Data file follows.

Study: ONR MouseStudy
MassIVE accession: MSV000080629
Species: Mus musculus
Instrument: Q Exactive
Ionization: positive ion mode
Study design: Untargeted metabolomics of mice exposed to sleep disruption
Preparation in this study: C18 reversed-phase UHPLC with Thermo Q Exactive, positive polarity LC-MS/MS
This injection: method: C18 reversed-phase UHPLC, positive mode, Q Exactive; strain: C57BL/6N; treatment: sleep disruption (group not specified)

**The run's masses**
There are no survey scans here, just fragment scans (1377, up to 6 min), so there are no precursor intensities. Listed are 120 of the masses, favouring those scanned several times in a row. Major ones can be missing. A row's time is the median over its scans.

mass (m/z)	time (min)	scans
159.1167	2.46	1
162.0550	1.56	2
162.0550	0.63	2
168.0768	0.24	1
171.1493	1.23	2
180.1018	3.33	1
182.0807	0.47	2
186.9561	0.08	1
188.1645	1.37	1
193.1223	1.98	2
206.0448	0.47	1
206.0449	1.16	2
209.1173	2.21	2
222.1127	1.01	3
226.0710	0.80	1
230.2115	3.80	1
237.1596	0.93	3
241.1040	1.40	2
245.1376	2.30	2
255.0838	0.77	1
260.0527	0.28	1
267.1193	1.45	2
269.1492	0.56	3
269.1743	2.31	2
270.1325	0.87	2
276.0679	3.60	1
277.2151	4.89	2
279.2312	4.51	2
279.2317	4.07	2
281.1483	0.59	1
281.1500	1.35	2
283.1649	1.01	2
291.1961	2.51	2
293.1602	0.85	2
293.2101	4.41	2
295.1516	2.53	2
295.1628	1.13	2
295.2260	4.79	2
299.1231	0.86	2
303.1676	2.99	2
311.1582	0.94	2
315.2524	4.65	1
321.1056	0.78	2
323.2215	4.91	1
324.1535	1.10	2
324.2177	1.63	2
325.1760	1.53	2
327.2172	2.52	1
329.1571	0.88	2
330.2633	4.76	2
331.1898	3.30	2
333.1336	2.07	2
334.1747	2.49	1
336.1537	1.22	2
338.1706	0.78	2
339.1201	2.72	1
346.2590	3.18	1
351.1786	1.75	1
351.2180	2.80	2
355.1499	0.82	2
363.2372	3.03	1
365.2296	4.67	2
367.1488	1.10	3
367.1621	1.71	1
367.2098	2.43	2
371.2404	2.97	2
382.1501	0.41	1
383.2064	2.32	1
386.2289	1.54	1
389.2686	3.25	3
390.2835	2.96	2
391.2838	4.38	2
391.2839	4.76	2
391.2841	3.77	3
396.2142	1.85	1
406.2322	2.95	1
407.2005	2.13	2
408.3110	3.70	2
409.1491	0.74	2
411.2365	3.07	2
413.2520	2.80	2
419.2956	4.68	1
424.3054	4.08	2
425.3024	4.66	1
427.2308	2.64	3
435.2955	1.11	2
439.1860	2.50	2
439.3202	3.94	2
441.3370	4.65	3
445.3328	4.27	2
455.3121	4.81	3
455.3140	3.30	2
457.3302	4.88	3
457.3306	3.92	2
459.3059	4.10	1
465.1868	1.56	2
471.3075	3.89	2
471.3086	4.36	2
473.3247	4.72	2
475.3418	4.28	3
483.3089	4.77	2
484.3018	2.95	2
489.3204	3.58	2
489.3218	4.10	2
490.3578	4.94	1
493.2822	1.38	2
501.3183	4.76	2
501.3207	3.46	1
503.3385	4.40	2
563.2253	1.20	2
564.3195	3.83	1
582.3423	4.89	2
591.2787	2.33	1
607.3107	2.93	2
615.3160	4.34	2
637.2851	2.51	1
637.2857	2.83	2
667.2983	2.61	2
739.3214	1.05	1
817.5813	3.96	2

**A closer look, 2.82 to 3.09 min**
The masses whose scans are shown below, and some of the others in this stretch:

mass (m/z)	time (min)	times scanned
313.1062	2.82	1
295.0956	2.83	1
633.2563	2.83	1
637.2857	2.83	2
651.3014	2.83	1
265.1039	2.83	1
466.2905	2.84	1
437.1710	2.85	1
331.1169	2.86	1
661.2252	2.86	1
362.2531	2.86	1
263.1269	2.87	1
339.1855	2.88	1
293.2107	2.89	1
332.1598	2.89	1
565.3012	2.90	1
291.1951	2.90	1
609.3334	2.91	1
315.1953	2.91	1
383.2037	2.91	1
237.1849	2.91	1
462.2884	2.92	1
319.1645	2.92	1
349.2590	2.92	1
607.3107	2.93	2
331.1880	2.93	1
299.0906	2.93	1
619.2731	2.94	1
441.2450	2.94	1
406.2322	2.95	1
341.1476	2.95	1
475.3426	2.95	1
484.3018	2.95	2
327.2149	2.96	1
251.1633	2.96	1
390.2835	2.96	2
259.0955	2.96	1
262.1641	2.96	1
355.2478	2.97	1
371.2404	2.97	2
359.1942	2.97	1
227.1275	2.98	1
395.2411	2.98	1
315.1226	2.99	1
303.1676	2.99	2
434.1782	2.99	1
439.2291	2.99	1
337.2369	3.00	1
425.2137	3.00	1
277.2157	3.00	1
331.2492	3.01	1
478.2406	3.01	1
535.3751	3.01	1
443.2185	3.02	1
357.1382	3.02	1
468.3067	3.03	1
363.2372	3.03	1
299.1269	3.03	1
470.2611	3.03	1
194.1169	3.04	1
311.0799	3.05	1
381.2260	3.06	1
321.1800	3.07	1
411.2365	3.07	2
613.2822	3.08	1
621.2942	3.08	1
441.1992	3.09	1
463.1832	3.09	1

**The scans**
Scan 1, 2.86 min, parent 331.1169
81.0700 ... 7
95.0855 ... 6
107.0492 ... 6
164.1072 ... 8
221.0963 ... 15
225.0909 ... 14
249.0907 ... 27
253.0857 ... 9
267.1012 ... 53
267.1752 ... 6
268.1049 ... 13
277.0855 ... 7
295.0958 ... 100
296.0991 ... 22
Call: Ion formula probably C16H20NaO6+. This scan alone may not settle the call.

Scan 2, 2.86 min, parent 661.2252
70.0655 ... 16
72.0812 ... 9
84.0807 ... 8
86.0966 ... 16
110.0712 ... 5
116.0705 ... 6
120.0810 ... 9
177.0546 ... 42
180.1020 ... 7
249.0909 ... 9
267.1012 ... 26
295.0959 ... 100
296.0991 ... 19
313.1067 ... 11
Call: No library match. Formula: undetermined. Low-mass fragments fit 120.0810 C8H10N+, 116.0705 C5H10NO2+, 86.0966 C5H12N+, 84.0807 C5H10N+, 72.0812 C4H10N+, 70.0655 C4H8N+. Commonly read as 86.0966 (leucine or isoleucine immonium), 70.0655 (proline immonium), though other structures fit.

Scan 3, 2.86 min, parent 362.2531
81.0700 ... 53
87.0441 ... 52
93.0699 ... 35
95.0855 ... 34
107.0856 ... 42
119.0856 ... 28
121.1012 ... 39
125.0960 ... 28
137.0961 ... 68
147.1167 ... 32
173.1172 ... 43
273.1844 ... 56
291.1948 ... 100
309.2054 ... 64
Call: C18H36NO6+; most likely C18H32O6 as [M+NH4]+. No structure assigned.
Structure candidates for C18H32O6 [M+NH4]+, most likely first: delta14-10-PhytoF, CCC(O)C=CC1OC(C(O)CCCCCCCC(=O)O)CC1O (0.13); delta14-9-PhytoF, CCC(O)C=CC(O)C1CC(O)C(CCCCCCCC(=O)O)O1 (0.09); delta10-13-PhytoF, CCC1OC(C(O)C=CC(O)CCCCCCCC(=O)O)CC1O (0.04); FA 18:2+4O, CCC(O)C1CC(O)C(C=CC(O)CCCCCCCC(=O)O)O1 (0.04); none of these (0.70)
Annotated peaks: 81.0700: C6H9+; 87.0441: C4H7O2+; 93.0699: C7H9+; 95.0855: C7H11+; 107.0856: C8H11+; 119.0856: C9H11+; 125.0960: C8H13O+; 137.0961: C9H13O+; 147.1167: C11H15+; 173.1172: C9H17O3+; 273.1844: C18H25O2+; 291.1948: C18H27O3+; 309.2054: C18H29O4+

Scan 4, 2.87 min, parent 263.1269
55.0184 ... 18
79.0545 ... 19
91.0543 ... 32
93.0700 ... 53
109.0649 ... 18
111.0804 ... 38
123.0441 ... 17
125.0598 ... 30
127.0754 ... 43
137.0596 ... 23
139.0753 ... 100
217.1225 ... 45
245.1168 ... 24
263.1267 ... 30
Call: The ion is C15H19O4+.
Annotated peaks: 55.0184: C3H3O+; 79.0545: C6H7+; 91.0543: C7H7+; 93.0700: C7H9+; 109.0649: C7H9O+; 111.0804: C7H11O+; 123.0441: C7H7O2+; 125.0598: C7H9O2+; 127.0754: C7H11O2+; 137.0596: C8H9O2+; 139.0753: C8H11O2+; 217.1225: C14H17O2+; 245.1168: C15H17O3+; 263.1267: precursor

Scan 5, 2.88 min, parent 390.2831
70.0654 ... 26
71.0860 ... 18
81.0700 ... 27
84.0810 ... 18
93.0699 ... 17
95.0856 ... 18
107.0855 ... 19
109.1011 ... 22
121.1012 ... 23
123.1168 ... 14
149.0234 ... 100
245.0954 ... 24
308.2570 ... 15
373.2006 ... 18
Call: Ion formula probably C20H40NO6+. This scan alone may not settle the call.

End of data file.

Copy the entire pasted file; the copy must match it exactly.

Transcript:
Study: ONR MouseStudy
MassIVE accession: MSV000080629
Species: Mus musculus
Instrument: Q Exactive
Ionization: positive ion mode
Study design: Untargeted metabolomics of mice exposed to sleep disruption
Preparation in this study: C18 reversed-phase UHPLC with Thermo Q Exactive, positive polarity LC-MS/MS
This injection: method: C18 reversed-phase UHPLC, positive mode, Q Exactive; strain: C57BL/6N; treatment: sleep disruption (group not specified)

**The run's masses**
There are no survey scans here, just fragment scans (1377, up to 6 min), so there are no precursor intensities. Listed are 120 of the masses, favouring those scanned several times in a row. Major ones can be missing. A row's time is the median over its scans.

mass (m/z)	time (min)	scans
159.1167	2.46	1
162.0550	1.56	2
162.0550	0.63	2
168.0768	0.24	1
171.1493	1.23	2
180.1018	3.33	1
182.0807	0.47	2
186.9561	0.08	1
188.1645	1.37	1
193.1223	1.98	2
206.0448	0.47	1
206.0449	1.16	2
209.1173	2.21	2
222.1127	1.01	3
226.0710	0.80	1
230.2115	3.80	1
237.1596	0.93	3
241.1040	1.40	2
245.1376	2.30	2
255.0838	0.77	1
260.0527	0.28	1
267.1193	1.45	2
269.1492	0.56	3
269.1743	2.31	2
270.1325	0.87	2
276.0679	3.60	1
277.2151	4.89	2
279.2312	4.51	2
279.2317	4.07	2
281.1483	0.59	1
281.1500	1.35	2
283.1649	1.01	2
291.1961	2.51	2
293.1602	0.85	2
293.2101	4.41	2
295.1516	2.53	2
295.1628	1.13	2
295.2260	4.79	2
299.1231	0.86	2
303.1676	2.99	2
311.1582	0.94	2
315.2524	4.65	1
321.1056	0.78	2
323.2215	4.91	1
324.1535	1.10	2
324.2177	1.63	2
325.1760	1.53	2
327.2172	2.52	1
329.1571	0.88	2
330.2633	4.76	2
331.1898	3.30	2
333.1336	2.07	2
334.1747	2.49	1
336.1537	1.22	2
338.1706	0.78	2
339.1201	2.72	1
346.2590	3.18	1
351.1786	1.75	1
351.2180	2.80	2
355.1499	0.82	2
363.2372	3.03	1
365.2296	4.67	2
367.1488	1.10	3
367.1621	1.71	1
367.2098	2.43	2
371.2404	2.97	2
382.1501	0.41	1
383.2064	2.32	1
386.2289	1.54	1
389.2686	3.25	3
390.2835	2.96	2
391.2838	4.38	2
391.2839	4.76	2
391.2841	3.77	3
396.2142	1.85	1
406.2322	2.95	1
407.2005	2.13	2
408.3110	3.70	2
409.1491	0.74	2
411.2365	3.07	2
413.2520	2.80	2
419.2956	4.68	1
424.3054	4.08	2
425.3024	4.66	1
427.2308	2.64	3
435.2955	1.11	2
439.1860	2.50	2
439.3202	3.94	2
441.3370	4.65	3
445.3328	4.27	2
455.3121	4.81	3
455.3140	3.30	2
457.3302	4.88	3
457.3306	3.92	2
459.3059	4.10	1
465.1868	1.56	2
471.3075	3.89	2
471.3086	4.36	2
473.3247	4.72	2
475.3418	4.28	3
483.3089	4.77	2
484.3018	2.95	2
489.3204	3.58	2
489.3218	4.10	2
490.3578	4.94	1
493.2822	1.38	2
501.3183	4.76	2
501.3207	3.46	1
503.3385	4.40	2
563.2253	1.20	2
564.3195	3.83	1
582.3423	4.89	2
591.2787	2.33	1
607.3107	2.93	2
615.3160	4.34	2
637.2851	2.51	1
637.2857	2.83	2
667.2983	2.61	2
739.3214	1.05	1
817.5813	3.96	2

**A closer look, 2.82 to 3.09 min**
The masses whose scans are shown below, and some of the others in this stretch:

mass (m/z)	time (min)	times scanned
313.1062	2.82	1
295.0956	2.83	1
633.2563	2.83	1
637.2857	2.83	2
651.3014	2.83	1
265.1039	2.83	1
466.2905	2.84	1
437.1710	2.85	1
331.1169	2.86	1
661.2252	2.86	1
362.2531	2.86	1
263.1269	2.87	1
339.1855	2.88	1
293.2107	2.89	1
332.1598	2.89	1
565.3012	2.90	1
291.1951	2.90	1
609.3334	2.91	1
315.1953	2.91	1
383.2037	2.91	1
237.1849	2.91	1
462.2884	2.92	1
319.1645	2.92	1
349.2590	2.92	1
607.3107	2.93	2
331.1880	2.93	1
299.0906	2.93	1
619.2731	2.94	1
441.2450	2.94	1
406.2322	2.95	1
341.1476	2.95	1
475.3426	2.95	1
484.3018	2.95	2
327.2149	2.96	1
251.1633	2.96	1
390.2835	2.96	2
259.0955	2.96	1
262.1641	2.96	1
355.2478	2.97	1
371.2404	2.97	2
359.1942	2.97	1
227.1275	2.98	1
395.2411	2.98	1
315.1226	2.99	1
303.1676	2.99	2
434.1782	2.99	1
439.2291	2.99	1
337.2369	3.00	1
425.2137	3.00	1
277.2157	3.00	1
331.2492	3.01	1
478.2406	3.01	1
535.3751	3.01	1
443.2185	3.02	1
357.1382	3.02	1
468.3067	3.03	1
363.2372	3.03	1
299.1269	3.03	1
470.2611	3.03	1
194.1169	3.04	1
311.0799	3.05	1
381.2260	3.06	1
321.1800	3.07	1
411.2365	3.07	2
613.2822	3.08	1
621.2942	3.08	1
441.1992	3.09	1
463.1832	3.09	1

**The scans**
Scan 1, 2.86 min, parent 331.1169
81.0700 ... 7
95.0855 ... 6
107.0492 ... 6
164.1072 ... 8
221.0963 ... 15
225.0909 ... 14
249.0907 ... 27
253.0857 ... 9
267.1012 ... 53
267.1752 ... 6
268.1049 ... 13
277.0855 ... 7
295.0958 ... 100
296.0991 ... 22
Call: Ion formula probably C16H20NaO6+. This scan alone may not settle the call.

Scan 2, 2.86 min, parent 661.2252
70.0655 ... 16
72.0812 ... 9
84.0807 ... 8
86.0966 ... 16
110.0712 ... 5
116.0705 ... 6
120.0810 ... 9
177.0546 ... 42
180.1020 ... 7
249.0909 ... 9
267.1012 ... 26
295.0959 ... 100
296.0991 ... 19
313.1067 ... 11
Call: No library match. Formula: undetermined. Low-mass fragments fit 120.0810 C8H10N+, 116.0705 C5H10NO2+, 86.0966 C5H12N+, 84.0807 C5H10N+, 72.0812 C4H10N+, 70.0655 C4H8N+. Commonly read as 86.0966 (leucine or isoleucine immonium), 70.0655 (proline immonium), though other structures fit.

Scan 3, 2.86 min, parent 362.2531
81.0700 ... 53
87.0441 ... 52
93.0699 ... 35
95.0855 ... 34
107.0856 ... 42
119.0856 ... 28
121.1012 ... 39
125.0960 ... 28
137.0961 ... 68
147.1167 ... 32
173.1172 ... 43
273.1844 ... 56
291.1948 ... 100
309.2054 ... 64
Call: C18H36NO6+; most likely C18H32O6 as [M+NH4]+. No structure assigned.
Structure candidates for C18H32O6 [M+NH4]+, most likely first: delta14-10-PhytoF, CCC(O)C=CC1OC(C(O)CCCCCCCC(=O)O)CC1O (0.13); delta14-9-PhytoF, CCC(O)C=CC(O)C1CC(O)C(CCCCCCCC(=O)O)O1 (0.09); delta10-13-PhytoF, CCC1OC(C(O)C=CC(O)CCCCCCCC(=O)O)CC1O (0.04); FA 18:2+4O, CCC(O)C1CC(O)C(C=CC(O)CCCCCCCC(=O)O)O1 (0.04); none of these (0.70)
Annotated peaks: 81.0700: C6H9+; 87.0441: C4H7O2+; 93.0699: C7H9+; 95.0855: C7H11+; 107.0856: C8H11+; 119.0856: C9H11+; 125.0960: C8H13O+; 137.0961: C9H13O+; 147.1167: C11H15+; 173.1172: C9H17O3+; 273.1844: C18H25O2+; 291.1948: C18H27O3+; 309.2054: C18H29O4+

Scan 4, 2.87 min, parent 263.1269
55.0184 ... 18
79.0545 ... 19
91.0543 ... 32
93.0700 ... 53
109.0649 ... 18
111.0804 ... 38
123.0441 ... 17
125.0598 ... 30
127.0754 ... 43
137.0596 ... 23
139.0753 ... 100
217.1225 ... 45
245.1168 ... 24
263.1267 ... 30
Call: The ion is C15H19O4+.
Annotated peaks: 55.0184: C3H3O+; 79.0545: C6H7+; 91.0543: C7H7+; 93.0700: C7H9+; 109.0649: C7H9O+; 111.0804: C7H11O+; 123.0441: C7H7O2+; 125.0598: C7H9O2+; 127.0754: C7H11O2+; 137.0596: C8H9O2+; 139.0753: C8H11O2+; 217.1225: C14H17O2+; 245.1168: C15H17O3+; 263.1267: precursor

Scan 5, 2.88 min, parent 390.2831
70.0654 ... 26
71.0860 ... 18
81.0700 ... 27
84.0810 ... 18
93.0699 ... 17
95.0856 ... 18
107.0855 ... 19
109.1011 ... 22
121.1012 ... 23
123.1168 ... 14
149.0234 ... 100
245.0954 ... 24
308.2570 ... 15
373.2006 ... 18
Call: Ion formula probably C20H40NO6+. This scan alone may not settle the call.